As usual, the demise of the European solar market has been wildly blown out of proportion. Last week, First Solar (Nasdaq: FSLR) announced an additional 380 MW of orders from existing customers, mostly in Europe.

Investors have been concerned for years that feed-in tariff cuts and government budget difficulties would dampen demand for solar but it has yet to materialize. Analysts are saying First Solar is already sold out for 2011 nearly four months before the year starts, so it's easy to see demand picking up for other manufacturers.

First Solar is the industry's cost leader and my pick to stay on top if 2011 got tough for solar. Now that we know demand is picking up, it's time for investors to get bullish on Yingli (NYSE: YGE), Trina Solar (NYSE: TSL) and Solarfun (Nasdaq: SOLF) -- three module producers with low costs.

This may also give Evergreen Solar (Nasdaq: ESLR) some time to ramp up production in Asia, lower costs and become competitive again in the solar market. Given enough time to complete its strategies, Evergreen provides investors among the highest leverage in the industry. I'm not quite ready to buy shares yet, but I'm adding Evergreen to My CAPS page to see where it goes.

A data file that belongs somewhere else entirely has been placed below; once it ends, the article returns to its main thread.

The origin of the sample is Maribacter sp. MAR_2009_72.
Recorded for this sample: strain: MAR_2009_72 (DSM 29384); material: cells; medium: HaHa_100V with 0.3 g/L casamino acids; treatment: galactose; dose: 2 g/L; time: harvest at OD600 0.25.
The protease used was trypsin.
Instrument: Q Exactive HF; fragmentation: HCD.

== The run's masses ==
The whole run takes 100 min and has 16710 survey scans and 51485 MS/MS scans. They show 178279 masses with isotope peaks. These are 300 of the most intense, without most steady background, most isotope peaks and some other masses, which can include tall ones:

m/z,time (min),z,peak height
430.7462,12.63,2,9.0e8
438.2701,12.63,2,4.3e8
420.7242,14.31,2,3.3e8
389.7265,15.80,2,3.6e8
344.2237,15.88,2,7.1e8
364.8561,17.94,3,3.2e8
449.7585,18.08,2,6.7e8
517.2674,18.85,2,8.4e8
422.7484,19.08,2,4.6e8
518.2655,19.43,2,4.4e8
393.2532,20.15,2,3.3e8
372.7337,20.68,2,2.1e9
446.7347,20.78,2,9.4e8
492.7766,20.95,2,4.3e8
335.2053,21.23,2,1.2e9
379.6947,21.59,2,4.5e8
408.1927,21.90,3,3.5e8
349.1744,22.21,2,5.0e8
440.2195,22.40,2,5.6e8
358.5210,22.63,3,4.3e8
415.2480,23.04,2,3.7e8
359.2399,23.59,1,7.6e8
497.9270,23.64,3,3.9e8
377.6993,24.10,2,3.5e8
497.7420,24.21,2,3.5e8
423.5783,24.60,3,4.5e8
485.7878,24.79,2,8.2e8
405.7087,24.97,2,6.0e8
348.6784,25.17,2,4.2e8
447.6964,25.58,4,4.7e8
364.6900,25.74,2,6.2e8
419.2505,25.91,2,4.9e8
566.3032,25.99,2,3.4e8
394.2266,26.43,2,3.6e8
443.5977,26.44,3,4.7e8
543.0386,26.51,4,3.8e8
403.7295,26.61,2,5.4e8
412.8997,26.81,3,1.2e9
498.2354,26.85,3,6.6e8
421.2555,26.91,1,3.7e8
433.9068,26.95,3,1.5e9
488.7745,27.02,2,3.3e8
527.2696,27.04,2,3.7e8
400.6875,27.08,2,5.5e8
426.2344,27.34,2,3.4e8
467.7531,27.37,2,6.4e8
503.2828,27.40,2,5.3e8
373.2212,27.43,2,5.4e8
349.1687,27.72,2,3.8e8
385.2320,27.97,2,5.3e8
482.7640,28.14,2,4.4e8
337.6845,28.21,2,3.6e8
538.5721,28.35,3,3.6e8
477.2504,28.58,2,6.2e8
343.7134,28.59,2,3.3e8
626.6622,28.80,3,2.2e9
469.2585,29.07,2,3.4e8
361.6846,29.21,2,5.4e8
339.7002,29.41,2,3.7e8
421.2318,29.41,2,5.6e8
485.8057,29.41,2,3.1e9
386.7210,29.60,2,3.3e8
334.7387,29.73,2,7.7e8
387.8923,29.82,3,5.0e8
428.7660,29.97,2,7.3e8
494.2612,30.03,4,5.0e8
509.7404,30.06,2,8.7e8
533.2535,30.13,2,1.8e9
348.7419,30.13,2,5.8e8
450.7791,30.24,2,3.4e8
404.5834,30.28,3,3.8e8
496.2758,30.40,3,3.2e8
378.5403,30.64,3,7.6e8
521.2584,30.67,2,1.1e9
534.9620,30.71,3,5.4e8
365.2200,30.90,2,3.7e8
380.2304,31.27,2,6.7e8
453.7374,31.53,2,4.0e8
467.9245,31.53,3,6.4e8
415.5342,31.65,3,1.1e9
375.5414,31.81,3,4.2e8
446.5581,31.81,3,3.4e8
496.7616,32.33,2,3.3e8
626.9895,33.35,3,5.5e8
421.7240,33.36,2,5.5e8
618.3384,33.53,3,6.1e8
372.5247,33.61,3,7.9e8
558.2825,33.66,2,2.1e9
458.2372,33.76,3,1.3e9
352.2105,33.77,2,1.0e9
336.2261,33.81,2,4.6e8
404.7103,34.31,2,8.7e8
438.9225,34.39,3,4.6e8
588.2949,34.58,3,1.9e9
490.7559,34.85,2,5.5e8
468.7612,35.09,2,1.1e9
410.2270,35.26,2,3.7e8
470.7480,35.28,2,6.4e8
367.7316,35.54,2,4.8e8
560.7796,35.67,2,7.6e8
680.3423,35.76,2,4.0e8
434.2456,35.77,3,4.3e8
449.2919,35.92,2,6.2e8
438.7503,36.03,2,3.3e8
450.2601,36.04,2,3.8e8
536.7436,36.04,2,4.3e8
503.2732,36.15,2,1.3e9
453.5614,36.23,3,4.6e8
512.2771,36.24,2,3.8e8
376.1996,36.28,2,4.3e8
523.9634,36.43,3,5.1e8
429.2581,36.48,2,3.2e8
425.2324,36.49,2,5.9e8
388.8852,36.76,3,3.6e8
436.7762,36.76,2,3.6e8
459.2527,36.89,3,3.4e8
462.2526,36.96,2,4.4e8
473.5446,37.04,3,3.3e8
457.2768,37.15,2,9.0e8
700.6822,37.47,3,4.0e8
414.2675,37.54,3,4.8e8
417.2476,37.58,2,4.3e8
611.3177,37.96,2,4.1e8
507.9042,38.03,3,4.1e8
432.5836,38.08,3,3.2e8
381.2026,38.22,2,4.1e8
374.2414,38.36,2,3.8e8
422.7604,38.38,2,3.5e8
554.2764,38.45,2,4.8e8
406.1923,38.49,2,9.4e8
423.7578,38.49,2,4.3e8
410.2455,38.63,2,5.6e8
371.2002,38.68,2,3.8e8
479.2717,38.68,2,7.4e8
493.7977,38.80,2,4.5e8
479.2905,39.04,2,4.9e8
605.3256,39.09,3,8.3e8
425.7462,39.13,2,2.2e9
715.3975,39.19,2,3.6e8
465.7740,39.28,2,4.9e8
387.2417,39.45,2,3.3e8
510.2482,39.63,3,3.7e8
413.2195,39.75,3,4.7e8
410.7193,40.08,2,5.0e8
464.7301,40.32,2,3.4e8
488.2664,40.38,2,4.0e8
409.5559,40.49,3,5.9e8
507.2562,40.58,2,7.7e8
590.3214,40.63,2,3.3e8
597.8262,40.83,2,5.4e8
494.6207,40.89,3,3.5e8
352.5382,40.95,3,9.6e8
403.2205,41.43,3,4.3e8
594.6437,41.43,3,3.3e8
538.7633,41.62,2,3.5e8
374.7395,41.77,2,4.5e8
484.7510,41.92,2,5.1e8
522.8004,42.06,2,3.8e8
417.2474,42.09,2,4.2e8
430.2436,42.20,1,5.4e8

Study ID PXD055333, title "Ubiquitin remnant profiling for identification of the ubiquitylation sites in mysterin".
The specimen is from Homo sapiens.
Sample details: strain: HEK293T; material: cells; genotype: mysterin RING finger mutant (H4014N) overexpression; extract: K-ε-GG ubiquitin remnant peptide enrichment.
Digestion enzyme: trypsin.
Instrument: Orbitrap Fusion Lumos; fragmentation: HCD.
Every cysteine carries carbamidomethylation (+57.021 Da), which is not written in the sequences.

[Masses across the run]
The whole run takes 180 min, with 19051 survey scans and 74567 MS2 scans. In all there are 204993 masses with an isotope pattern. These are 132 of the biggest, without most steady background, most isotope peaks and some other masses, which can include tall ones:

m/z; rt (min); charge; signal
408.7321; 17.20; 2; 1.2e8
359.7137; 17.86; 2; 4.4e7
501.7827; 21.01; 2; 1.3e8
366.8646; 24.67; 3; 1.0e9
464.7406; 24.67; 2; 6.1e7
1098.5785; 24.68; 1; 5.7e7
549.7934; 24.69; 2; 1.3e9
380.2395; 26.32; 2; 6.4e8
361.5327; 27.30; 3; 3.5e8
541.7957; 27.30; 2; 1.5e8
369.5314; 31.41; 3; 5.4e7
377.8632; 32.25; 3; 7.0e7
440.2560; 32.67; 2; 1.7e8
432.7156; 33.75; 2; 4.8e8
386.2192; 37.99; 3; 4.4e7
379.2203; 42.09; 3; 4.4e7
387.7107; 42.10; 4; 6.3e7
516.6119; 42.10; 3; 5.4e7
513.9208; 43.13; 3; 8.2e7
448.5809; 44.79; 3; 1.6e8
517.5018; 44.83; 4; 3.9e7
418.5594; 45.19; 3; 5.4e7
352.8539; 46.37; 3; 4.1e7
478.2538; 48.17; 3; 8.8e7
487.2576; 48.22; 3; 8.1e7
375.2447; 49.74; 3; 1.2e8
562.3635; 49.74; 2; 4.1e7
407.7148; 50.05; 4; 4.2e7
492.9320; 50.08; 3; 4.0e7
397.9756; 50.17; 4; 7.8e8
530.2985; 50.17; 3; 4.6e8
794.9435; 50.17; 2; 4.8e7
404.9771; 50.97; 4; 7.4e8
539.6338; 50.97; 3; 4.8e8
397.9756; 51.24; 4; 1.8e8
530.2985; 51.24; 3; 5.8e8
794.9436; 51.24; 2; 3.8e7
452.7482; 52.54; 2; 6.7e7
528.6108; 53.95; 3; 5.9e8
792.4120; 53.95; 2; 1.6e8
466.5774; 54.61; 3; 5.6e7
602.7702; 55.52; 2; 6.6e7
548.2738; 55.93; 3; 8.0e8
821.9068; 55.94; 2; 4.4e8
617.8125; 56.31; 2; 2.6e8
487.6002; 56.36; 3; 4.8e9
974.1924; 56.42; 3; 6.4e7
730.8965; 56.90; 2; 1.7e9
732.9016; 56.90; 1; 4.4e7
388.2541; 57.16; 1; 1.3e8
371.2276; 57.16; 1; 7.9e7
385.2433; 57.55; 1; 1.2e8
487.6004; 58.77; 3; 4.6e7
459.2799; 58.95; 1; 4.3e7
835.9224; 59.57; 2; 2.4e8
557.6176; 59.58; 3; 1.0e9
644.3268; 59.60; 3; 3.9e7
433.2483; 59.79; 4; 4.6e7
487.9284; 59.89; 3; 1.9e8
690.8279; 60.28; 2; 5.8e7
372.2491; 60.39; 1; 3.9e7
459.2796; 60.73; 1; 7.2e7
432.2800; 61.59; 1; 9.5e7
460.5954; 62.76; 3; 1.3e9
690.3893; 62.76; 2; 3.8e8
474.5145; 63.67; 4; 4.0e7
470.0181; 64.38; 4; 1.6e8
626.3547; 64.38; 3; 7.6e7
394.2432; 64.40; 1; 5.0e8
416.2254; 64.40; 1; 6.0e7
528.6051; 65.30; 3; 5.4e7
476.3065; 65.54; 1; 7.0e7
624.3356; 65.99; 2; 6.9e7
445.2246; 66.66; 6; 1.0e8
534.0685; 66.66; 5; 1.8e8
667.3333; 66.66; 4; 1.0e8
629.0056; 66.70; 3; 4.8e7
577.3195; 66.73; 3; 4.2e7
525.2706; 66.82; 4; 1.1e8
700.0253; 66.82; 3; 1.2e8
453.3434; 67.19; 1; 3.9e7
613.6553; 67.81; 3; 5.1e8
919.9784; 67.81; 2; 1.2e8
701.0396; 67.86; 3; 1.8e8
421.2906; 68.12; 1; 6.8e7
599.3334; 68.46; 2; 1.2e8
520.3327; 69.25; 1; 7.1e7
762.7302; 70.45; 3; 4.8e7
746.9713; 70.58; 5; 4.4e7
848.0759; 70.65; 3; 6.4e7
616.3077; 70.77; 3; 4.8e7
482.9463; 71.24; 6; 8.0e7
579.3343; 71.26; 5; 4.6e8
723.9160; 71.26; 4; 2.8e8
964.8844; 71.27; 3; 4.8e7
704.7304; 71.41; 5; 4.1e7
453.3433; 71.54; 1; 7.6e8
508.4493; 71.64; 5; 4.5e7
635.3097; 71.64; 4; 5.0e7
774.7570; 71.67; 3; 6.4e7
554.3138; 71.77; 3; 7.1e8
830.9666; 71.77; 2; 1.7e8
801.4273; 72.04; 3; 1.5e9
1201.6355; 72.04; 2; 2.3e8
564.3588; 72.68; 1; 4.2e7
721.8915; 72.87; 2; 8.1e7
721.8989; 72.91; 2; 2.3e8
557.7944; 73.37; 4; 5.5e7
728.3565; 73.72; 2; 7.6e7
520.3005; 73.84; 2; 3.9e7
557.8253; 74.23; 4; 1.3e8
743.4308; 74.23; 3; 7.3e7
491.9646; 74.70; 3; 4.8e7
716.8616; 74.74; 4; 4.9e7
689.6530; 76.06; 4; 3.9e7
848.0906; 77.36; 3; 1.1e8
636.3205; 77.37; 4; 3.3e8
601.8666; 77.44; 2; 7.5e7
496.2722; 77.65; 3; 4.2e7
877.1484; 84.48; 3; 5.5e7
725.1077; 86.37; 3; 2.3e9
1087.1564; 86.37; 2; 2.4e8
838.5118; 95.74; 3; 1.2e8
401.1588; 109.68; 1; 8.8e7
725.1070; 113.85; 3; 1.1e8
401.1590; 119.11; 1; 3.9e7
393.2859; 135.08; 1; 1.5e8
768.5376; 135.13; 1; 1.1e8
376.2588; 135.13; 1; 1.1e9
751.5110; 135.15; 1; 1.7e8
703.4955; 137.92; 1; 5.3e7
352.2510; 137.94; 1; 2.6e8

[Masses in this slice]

In other news, JA Solar (Nasdaq: JASO) also announced a big order last week adding 100 MW to an existing 85 MW solar cell agreement with BP's (NYSE: BP) solar subsidiary.

I've been cautiously optimistic solar demand would exceed expectations in 2011 and now it appears to be materializing. The U.S. market is also primed to pick up as regulators begin to approve projects. With some analysts projecting solar will reach grid parity in certain markets by 2013, the solar boom is really just beginning. It should be an exciting year for solar.

Interested in reading more about First Solar? Click here to add it to My Watchlist, and My Watchlist will find all of our Foolish analysis on this stock.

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Fool contributor Travis Hoium is long First Solar, which is also a Motley Fool Rule Breakers pick. Try any of our Foolish newsletter services free for 30 days.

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